Five Minute-Friday: Sausage

(Note: “Five-Minute Friday” is an activity adapted from Kate Motaung’s blog. Each week, I use and write for five minutes straight with the word as a prompt, free-write style with no editing and no over-thinking.)

Seriously? Last week “joystick,” and this week “sausage!” (I can hear the jokes now.)

I have been vegetarian now for over a year. (I had bouts of vegetarianism and veganism in the past.) When people ask why – “Is it an animal thing, or a health thing?” – I answer, “Yes.” And also an environmental thing. The best resource I can point to is the book Eating Animals by Jonathan Safran Foer, as that was the book that made me rejoin the vegetarian world.

It’s not that hard, actually, even living in Cincinnati, a city nicknamed porkopolis. Meat substitutes abound for just about anything. All this week I’ve eaten sandwiches for lunch, and the “deli slices” look like any other lunch meat, but it’s really white bean and kale. Last night, I made “Kickin’ Western Chili” from a diabetes cookbook that is entirely plant-based. And, if we want to get technical, I am not a true “vegetarian.” I eat fish. And Eating Animals horrified me, but apparently not enough to eschew dairy, eggs in particular.

I’m a fan of adding restrictions to your diet, whatever those restrictions may be. Every time I’ve been vegetarian, or the many-months stint I had as a vegan, it forces me to think before I eat. I have to read labels. I have to often pre-plan. It’s mindful eating at its best, really.


Five-Minute Friday: Contradiction

I’m increasingly interested in the concept of “both/and,” and I wish I had heard about it earlier. Maybe I did and dismissed it, too difficult a dichotomy to understand. Now, though, I see it not only as an alternative to “either/or” but really THE TRUTH.

I’m thinking of the #MeToo movement. People can be BOTH kind, generous, friendly AND predatory. People can be BOTH supportive AND sexist. For that matter, people can be BOTH advocates of social justice AND racist.

Adopting a “both/and” mentality allows me to see so much more than I could with an “either/or” outlook.

Yesterday, my brother-in-law and I enjoyed an unexpectedly long car ride (thank you, Boston traffic – how I haven’t missed you!). We get along well and are similar in a lot of ways. In the span of a roughly 15-mile ride, we discussed parenting, death, writing, Stephen King, and work (not specifics, but more philosophical ideas about paychecks and such), among other things.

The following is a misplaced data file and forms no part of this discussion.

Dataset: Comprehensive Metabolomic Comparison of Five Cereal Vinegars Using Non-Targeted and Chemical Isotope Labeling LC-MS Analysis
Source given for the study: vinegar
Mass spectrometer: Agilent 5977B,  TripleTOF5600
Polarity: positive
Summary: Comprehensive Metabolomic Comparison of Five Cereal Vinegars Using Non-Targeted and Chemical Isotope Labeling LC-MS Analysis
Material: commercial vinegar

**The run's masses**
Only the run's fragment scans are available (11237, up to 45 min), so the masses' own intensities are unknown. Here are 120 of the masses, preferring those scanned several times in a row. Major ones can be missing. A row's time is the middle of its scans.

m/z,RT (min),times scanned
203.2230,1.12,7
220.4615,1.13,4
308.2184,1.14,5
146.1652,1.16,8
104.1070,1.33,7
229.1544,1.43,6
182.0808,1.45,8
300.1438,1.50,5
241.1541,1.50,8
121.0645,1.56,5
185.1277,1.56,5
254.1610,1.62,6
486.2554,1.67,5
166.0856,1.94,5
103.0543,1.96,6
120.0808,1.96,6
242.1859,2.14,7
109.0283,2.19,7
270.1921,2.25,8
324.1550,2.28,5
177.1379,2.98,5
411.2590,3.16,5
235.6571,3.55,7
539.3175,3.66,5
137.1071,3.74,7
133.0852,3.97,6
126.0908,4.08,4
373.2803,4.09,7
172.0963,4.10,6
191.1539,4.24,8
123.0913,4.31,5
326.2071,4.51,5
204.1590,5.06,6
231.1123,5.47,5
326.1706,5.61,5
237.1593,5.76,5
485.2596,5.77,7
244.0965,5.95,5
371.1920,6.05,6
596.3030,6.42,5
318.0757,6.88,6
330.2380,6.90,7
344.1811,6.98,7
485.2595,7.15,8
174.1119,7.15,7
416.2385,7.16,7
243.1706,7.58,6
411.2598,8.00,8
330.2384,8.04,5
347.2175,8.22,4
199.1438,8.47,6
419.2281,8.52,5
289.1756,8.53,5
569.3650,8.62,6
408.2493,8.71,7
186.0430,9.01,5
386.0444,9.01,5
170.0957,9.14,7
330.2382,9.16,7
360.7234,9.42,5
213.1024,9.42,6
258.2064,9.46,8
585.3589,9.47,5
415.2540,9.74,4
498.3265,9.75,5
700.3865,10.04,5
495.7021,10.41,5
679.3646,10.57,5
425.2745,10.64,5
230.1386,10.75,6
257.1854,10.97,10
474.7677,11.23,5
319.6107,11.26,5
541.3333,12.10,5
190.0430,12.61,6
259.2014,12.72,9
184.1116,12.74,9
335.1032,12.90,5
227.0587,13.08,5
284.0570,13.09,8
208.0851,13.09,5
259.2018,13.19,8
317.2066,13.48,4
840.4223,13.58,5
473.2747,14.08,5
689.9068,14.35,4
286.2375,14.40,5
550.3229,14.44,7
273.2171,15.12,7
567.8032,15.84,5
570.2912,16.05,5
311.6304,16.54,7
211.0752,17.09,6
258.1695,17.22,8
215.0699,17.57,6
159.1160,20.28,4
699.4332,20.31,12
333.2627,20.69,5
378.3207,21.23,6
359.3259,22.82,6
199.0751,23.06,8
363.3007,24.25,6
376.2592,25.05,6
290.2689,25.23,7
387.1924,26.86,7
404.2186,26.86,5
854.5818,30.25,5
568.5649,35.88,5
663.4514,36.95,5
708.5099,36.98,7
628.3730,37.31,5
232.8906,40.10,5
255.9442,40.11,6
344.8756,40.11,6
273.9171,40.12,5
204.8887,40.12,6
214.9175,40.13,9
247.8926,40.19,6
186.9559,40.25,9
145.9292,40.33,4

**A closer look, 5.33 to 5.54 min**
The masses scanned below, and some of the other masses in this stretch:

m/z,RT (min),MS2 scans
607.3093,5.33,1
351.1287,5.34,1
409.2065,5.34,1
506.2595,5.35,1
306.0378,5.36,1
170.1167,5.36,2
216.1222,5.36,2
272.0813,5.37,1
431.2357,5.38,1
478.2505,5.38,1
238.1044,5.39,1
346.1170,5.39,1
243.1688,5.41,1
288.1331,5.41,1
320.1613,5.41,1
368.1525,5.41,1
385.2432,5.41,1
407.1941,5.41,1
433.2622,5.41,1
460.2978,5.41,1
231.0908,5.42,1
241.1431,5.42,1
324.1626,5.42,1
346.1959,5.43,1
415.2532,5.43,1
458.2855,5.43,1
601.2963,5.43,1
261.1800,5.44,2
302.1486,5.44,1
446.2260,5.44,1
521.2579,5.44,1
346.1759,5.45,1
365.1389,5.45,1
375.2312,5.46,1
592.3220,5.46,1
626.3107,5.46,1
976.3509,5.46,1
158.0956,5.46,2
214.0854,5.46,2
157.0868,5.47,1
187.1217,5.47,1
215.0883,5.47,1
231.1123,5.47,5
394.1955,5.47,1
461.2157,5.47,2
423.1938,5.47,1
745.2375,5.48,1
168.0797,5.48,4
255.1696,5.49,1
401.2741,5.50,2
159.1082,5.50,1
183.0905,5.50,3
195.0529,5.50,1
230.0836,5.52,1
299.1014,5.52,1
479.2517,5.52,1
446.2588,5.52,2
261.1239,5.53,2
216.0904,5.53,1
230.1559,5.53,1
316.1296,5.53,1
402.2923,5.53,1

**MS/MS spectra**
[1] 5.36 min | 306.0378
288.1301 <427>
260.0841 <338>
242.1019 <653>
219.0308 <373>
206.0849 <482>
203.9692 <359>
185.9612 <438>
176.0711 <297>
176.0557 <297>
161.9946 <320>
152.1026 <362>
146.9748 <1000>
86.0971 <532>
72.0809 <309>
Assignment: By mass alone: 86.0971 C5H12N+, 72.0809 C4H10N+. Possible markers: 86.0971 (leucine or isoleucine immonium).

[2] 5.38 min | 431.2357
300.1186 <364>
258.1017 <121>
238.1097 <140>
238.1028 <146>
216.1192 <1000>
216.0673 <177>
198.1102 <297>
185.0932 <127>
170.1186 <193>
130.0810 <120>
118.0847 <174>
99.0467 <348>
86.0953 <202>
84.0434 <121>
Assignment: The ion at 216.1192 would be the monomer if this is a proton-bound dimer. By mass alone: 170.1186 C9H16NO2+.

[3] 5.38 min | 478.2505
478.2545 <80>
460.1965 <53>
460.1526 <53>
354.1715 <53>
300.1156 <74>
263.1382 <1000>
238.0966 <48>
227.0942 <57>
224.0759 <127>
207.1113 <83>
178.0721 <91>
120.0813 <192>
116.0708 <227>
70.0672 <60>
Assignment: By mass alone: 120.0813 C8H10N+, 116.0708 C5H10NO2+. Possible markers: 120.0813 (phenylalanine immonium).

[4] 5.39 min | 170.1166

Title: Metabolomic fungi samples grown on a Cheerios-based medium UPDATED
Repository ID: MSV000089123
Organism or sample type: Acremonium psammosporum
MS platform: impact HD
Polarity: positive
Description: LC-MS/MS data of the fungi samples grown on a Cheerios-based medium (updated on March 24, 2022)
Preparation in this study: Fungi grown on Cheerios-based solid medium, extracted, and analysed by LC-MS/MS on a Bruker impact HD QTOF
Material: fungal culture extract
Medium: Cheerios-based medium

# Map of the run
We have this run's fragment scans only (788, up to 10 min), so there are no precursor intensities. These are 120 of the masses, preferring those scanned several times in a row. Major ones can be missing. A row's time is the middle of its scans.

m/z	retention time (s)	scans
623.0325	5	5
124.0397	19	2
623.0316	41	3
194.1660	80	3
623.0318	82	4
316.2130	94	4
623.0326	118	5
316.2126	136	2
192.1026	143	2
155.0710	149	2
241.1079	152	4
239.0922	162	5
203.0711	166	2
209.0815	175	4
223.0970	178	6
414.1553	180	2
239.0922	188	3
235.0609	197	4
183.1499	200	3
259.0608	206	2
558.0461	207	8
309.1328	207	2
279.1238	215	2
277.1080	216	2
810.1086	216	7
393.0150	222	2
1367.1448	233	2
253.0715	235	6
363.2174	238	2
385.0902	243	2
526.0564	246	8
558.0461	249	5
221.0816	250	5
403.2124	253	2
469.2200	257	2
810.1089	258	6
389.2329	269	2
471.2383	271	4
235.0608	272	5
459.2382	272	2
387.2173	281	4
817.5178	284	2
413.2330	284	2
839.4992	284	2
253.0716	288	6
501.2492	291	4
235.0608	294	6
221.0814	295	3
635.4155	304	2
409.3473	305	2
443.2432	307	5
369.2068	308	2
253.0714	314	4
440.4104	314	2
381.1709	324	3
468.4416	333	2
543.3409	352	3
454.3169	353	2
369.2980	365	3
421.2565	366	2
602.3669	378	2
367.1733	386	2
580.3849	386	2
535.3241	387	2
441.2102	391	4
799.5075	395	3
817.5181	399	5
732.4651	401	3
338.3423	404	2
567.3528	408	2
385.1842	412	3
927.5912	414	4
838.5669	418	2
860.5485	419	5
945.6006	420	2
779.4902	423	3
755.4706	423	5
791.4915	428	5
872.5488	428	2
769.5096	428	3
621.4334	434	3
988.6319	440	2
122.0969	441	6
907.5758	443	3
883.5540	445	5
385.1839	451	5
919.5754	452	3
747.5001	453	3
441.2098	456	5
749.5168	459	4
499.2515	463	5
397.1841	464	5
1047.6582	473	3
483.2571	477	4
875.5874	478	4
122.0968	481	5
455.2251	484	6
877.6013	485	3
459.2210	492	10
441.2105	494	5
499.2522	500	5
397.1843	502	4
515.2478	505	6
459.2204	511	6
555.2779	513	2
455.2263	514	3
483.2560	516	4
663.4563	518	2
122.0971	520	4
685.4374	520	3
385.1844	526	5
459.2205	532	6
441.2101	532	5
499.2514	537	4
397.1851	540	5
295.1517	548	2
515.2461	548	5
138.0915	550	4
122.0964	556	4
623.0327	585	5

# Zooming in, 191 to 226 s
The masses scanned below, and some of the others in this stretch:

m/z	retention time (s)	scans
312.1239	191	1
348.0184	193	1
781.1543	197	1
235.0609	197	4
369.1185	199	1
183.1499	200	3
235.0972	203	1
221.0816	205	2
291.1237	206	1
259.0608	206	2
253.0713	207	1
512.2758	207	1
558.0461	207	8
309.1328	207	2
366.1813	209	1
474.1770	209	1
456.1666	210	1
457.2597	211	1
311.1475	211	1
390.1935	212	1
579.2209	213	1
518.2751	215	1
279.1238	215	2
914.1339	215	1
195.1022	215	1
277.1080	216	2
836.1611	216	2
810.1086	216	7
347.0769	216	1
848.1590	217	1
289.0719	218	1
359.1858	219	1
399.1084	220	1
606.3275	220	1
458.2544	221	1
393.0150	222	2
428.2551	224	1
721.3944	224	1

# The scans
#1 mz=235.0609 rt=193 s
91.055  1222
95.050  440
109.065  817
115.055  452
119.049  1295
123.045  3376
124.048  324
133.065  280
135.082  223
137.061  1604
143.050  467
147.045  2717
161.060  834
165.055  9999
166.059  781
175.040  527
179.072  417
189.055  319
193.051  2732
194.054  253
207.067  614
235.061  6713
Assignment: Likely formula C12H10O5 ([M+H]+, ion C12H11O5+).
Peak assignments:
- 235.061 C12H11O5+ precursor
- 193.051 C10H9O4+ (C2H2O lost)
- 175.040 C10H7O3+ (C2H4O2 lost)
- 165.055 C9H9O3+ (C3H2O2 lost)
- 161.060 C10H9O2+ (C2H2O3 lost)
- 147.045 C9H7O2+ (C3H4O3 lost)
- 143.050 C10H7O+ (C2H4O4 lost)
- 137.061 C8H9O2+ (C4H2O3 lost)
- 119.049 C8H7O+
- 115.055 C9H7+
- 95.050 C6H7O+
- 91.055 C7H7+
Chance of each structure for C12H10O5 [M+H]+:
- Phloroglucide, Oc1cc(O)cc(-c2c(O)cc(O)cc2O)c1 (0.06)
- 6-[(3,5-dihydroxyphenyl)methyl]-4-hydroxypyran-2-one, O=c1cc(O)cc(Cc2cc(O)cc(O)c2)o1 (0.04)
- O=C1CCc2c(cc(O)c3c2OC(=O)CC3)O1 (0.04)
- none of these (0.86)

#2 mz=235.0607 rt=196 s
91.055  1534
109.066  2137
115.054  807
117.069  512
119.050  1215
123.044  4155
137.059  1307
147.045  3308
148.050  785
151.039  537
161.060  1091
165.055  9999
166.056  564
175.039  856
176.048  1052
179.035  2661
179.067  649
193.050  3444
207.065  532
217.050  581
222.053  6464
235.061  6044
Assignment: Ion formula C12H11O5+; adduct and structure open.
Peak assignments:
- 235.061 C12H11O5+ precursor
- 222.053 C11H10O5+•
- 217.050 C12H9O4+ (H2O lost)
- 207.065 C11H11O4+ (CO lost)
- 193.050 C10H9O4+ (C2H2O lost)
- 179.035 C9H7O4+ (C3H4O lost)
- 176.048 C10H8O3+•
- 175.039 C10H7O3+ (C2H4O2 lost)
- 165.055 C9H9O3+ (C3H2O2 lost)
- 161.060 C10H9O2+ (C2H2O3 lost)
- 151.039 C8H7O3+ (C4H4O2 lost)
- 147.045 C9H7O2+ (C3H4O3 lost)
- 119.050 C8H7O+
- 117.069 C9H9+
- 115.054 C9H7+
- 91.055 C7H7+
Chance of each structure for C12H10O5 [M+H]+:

In the context of this conversation, he gave me a book rec, Everything is Horrible and Wonderful. It’s a memoir written by a sister after her brother (a writer for Parks and Rec) died of a heroin overdose. I obviously have not read the book yet, but the title alone appeals to me because, really, isn’t this true about just about everything that matters in life?

Five-Minute Friday: Fraud

(Note: “Five-Minute Friday” is an activity adapted from Kate Motaung’s blog. Each week, I use and write for five minutes straight with the word as a prompt, free-write style with no editing and no over-thinking.)

I will be 40 in less than 6 months, and I am wondering when I finally stop feeling like a fraud. Will it magically disappear at 40? I had a friend who, when she turned 50, said her colleagues told her she could now start saying, ‘F— you, I’m 50,” a phrase to be uttered as her excuse for saying no to whatever she didn’t want to do, for letting go of whatever she didn’t want to hold, for finally being able to declare unabashedly that she didn’t give a f— any more.

Can I use that for 40?

Fraud. Imposter. Imposter syndrome – the underlying feeling like you don’t really deserve your job/status/title/life because you somehow haven’t earned it. You don’t fit the mold of the woman/mom/boss/business person you think exists.

Of course, the kicker is that we all feel this way to an extent. There IS no one-way to be or do something, really.

I’m currently reading a really thought-provoking book, Old in Art School. The author is a 64 when she decides to leave her life in academia – a chaired professorship in history at Princeton, no less – to return to art school as an undergrad…and then continue on in an MFA program at RISD. Despite her impressive academic pedigree, her experiences as a woman, as a black woman, as an “older” black woman render her an outsider in art school. The fact that she has published books, one that lands her an interview on The Colbert Report during her stint at RISD, counts for nothing.

She feels like a fraud.

I’m only 2/3 of the way through, but I’m guessing she doesn’t find a way to nix that feeling by the end because I’m not sure any of us ever really do.


(Featured image is one of Painter’s works, the author of Old in Art School.)